Even after all that, the bags still weren’t out which left 1hr 20mins to re-check the bags, make a slow trawl through security and catch a bus across what seemed like half of Philadephia. Moral of the story is that 2 hour changeovers can often be a tight call.
Pondering what to do at Gatwick airport whilst waiting to fly out, what better than to sit down and ponder life over a pleasant coffee. OK, I haven’t been to Gatwick for a while and, well, its a shambles of an excuse for an international airport. The only bonus being that you really do step off the train and in to departures. I must also congratulate US Airways on an excellent web check-in service that genuinely did mean zero queueing at the check-in desk.
Anyway, back to that coffee. Besides there being no “real” coffee houses (Starbucks, Costa, Nero etc etc), Upper Crust generally seems to do, if nothing else, a satisfactory job. Well not this time. A row of filthy coffee machines, pre-prepared “McDonalds style” coffee (and thats doing an injustice to McDonalds coffee which is half decent), rotting fruit and general mess. AVOID LIKE THE PLAGUE (which you might just catch there).
Well it’s a good question and something many authors want to know. ScienceDirect, one of the largest distributors of online journals, now has a site dedicated to listing article downloads. Called ScienceDirect Top 25 Articles it lists, not surprisingly, the top 25 articles at Science Direct. However whats powerful about the web based front end (and download statistics behind it) is that you can filter it by journal and time period. Of course it doesn’t include all journals worldwide, just the Science Direct stable, but it really is a good place to start.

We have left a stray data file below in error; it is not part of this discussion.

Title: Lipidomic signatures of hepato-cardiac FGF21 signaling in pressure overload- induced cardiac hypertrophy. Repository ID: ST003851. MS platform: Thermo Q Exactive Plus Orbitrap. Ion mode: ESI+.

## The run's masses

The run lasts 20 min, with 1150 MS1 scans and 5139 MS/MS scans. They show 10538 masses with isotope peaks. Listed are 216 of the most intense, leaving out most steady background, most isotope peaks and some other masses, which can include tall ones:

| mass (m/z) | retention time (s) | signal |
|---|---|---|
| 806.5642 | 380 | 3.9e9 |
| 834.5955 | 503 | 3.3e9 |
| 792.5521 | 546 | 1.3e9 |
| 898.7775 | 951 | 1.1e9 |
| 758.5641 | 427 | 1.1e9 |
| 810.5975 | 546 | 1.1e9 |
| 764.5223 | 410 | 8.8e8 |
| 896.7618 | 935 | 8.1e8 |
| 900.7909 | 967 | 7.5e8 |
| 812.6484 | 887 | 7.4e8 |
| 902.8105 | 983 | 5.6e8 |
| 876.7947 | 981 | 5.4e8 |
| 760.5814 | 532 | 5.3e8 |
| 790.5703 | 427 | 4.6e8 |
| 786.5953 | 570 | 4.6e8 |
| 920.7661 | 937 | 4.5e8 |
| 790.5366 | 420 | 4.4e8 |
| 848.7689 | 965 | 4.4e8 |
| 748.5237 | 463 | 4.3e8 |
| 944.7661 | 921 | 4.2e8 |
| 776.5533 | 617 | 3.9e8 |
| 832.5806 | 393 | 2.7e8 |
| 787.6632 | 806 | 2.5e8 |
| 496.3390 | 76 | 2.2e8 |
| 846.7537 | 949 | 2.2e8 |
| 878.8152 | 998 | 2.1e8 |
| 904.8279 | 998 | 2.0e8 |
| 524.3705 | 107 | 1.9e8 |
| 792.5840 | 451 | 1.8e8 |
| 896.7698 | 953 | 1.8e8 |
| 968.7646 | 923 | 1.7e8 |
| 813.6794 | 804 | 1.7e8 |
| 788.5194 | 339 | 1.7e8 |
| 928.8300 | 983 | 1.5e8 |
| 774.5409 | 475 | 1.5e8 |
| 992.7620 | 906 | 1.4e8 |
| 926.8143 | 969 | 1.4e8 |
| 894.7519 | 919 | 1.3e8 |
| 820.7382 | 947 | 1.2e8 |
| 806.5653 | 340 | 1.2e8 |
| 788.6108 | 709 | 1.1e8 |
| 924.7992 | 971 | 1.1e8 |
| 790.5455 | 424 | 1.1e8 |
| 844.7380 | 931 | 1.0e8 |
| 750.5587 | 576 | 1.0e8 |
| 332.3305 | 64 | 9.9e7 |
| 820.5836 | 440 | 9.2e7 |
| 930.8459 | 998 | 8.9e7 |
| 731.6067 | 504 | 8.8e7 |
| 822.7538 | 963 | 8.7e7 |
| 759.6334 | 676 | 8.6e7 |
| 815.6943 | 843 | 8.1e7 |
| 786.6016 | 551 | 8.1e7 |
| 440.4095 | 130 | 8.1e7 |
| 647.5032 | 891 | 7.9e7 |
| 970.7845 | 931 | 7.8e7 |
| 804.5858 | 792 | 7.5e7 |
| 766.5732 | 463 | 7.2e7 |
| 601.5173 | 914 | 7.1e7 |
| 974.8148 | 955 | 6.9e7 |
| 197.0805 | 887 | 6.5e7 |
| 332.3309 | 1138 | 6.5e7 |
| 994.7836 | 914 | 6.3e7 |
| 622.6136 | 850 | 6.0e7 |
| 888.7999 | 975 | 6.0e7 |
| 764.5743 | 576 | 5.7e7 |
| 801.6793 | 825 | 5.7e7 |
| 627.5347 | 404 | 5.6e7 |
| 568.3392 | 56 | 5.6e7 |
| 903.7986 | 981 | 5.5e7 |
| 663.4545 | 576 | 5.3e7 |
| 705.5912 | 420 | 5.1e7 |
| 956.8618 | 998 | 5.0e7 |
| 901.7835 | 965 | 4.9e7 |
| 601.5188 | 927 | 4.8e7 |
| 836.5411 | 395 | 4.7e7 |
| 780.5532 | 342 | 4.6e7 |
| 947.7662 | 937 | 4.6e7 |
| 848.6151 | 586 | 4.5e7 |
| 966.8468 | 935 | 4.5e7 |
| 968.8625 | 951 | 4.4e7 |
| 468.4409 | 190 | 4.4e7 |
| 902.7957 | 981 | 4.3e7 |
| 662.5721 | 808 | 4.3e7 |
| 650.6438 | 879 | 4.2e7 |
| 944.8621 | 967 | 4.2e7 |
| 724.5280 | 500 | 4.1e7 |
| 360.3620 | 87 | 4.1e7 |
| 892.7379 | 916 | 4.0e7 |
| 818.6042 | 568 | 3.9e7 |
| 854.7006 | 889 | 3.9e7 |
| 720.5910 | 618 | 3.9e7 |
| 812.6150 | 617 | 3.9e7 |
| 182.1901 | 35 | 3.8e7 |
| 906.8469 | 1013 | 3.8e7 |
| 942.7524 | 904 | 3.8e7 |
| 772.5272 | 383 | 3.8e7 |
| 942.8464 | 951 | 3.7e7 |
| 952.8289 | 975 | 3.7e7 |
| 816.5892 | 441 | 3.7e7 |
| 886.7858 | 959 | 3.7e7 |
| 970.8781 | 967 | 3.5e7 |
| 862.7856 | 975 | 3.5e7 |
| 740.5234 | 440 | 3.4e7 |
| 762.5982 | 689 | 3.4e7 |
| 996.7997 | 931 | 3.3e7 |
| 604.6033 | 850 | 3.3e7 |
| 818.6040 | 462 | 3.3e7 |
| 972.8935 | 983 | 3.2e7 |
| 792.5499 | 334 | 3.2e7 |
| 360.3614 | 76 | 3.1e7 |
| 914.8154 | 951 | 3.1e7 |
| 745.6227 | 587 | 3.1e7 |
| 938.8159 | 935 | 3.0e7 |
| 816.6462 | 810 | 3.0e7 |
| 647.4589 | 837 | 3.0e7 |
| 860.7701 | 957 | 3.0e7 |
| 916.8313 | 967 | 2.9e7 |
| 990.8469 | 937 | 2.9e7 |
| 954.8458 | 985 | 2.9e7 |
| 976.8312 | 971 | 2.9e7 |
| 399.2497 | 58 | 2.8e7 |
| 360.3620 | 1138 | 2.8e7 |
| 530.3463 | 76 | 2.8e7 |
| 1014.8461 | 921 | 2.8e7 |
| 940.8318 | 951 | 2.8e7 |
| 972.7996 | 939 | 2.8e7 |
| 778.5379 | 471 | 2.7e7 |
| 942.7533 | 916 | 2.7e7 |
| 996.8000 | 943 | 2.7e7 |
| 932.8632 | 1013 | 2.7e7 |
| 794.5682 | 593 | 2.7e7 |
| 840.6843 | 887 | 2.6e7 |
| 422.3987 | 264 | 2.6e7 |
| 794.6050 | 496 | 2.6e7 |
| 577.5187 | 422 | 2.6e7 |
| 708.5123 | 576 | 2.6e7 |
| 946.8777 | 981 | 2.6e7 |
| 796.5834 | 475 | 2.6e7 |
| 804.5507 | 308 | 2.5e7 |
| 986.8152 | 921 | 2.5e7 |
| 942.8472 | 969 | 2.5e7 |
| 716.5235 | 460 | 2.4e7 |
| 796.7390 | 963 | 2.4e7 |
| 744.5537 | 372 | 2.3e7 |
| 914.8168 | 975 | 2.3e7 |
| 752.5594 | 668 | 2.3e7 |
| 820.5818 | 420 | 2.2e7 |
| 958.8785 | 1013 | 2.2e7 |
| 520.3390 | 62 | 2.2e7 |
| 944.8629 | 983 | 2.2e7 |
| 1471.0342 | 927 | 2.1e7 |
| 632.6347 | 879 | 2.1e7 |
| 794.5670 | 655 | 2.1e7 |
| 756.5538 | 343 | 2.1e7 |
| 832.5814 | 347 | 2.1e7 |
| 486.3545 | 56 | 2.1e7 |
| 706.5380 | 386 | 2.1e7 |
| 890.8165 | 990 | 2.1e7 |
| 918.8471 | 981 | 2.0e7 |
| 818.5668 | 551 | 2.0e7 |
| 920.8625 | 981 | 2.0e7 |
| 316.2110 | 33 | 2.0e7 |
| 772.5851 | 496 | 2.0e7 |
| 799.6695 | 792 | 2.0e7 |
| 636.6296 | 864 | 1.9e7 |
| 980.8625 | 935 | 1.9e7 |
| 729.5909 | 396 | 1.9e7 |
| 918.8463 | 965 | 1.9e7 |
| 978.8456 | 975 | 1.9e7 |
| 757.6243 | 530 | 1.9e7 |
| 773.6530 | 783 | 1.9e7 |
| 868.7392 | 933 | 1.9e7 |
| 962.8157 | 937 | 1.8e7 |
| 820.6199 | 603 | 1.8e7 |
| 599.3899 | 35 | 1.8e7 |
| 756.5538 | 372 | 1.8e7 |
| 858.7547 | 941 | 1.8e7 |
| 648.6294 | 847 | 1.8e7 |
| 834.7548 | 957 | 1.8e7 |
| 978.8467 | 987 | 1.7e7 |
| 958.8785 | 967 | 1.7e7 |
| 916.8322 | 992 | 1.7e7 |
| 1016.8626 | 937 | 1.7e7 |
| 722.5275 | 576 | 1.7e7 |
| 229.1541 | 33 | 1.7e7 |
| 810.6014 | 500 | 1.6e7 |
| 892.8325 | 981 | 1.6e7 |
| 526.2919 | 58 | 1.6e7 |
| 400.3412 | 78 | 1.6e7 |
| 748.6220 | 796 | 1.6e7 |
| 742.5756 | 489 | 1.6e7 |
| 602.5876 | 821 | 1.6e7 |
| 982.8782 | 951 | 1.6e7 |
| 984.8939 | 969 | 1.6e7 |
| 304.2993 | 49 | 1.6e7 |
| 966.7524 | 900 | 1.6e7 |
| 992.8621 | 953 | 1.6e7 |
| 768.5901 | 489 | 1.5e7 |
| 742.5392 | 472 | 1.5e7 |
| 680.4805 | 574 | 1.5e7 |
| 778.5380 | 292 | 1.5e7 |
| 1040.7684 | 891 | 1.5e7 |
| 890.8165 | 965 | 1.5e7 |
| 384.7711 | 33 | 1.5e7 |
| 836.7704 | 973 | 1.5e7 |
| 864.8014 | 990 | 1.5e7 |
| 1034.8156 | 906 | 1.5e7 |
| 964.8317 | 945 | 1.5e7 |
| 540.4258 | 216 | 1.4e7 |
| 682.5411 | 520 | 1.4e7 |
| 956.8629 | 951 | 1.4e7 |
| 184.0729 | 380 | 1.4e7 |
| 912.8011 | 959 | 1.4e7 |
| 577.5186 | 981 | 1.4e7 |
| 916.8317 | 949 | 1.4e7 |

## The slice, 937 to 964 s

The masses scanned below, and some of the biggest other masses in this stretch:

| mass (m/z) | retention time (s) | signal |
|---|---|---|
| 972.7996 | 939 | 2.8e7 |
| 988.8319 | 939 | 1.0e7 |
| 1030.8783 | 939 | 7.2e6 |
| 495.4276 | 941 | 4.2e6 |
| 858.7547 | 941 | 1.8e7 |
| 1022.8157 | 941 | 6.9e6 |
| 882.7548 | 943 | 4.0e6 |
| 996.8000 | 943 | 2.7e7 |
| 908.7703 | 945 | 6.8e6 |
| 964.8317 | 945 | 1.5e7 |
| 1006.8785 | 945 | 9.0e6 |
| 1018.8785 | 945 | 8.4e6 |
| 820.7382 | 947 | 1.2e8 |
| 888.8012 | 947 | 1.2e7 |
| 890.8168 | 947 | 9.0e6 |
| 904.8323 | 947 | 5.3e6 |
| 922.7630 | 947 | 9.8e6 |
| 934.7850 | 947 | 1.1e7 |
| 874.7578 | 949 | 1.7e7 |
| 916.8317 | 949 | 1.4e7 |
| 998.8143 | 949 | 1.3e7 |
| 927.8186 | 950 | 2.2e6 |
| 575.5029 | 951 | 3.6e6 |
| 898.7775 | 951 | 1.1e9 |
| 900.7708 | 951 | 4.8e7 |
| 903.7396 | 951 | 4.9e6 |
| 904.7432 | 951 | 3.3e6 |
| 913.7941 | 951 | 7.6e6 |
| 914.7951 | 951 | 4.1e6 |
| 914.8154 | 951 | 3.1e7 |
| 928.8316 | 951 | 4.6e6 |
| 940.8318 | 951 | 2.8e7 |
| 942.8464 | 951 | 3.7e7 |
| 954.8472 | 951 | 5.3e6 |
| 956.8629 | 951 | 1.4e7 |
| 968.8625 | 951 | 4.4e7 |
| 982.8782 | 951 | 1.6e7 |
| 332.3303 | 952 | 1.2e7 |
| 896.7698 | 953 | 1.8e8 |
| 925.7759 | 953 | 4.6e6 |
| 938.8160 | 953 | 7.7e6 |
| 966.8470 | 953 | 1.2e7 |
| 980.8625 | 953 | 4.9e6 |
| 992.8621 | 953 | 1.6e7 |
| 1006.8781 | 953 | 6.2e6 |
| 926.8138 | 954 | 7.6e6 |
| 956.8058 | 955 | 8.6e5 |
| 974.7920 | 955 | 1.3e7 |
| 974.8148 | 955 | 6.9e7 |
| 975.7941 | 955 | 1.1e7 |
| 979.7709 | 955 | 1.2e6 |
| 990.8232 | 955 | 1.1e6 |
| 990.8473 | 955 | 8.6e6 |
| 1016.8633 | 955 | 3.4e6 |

There are various ways that this could be improved though. The time periods are fixed, whereas it would be nice to set your own. It would also be nice to be able to filter by author or institution. This could help you answer questions like “which institution has the most downloaded earth science articles?”.
Those of you who read this blog will know that I use WorldKit at the Journal of Maps to display locations where we have published material. Its lightweight, functional and ideal for a simple web map client. Well Poly9 have upped the ante in this area with a preview release of their Flash Virtual Earth client. Not surprisingly it mimics the way Google Earth works, but does it in Flash Player. And it does it all very nicely, so definitely one to watch.
Swim the bloody Atlantic Ocean!! All 3,462 miles of it!!
I love these Google people, they really have a sense of humour. What’s funny though, is that you don’t have to swim the channel first (Dover to Boulogne), then go across to Le Havre and swim the Atlantic. Funny that you then land at Boston. Must be the best places for swimmers!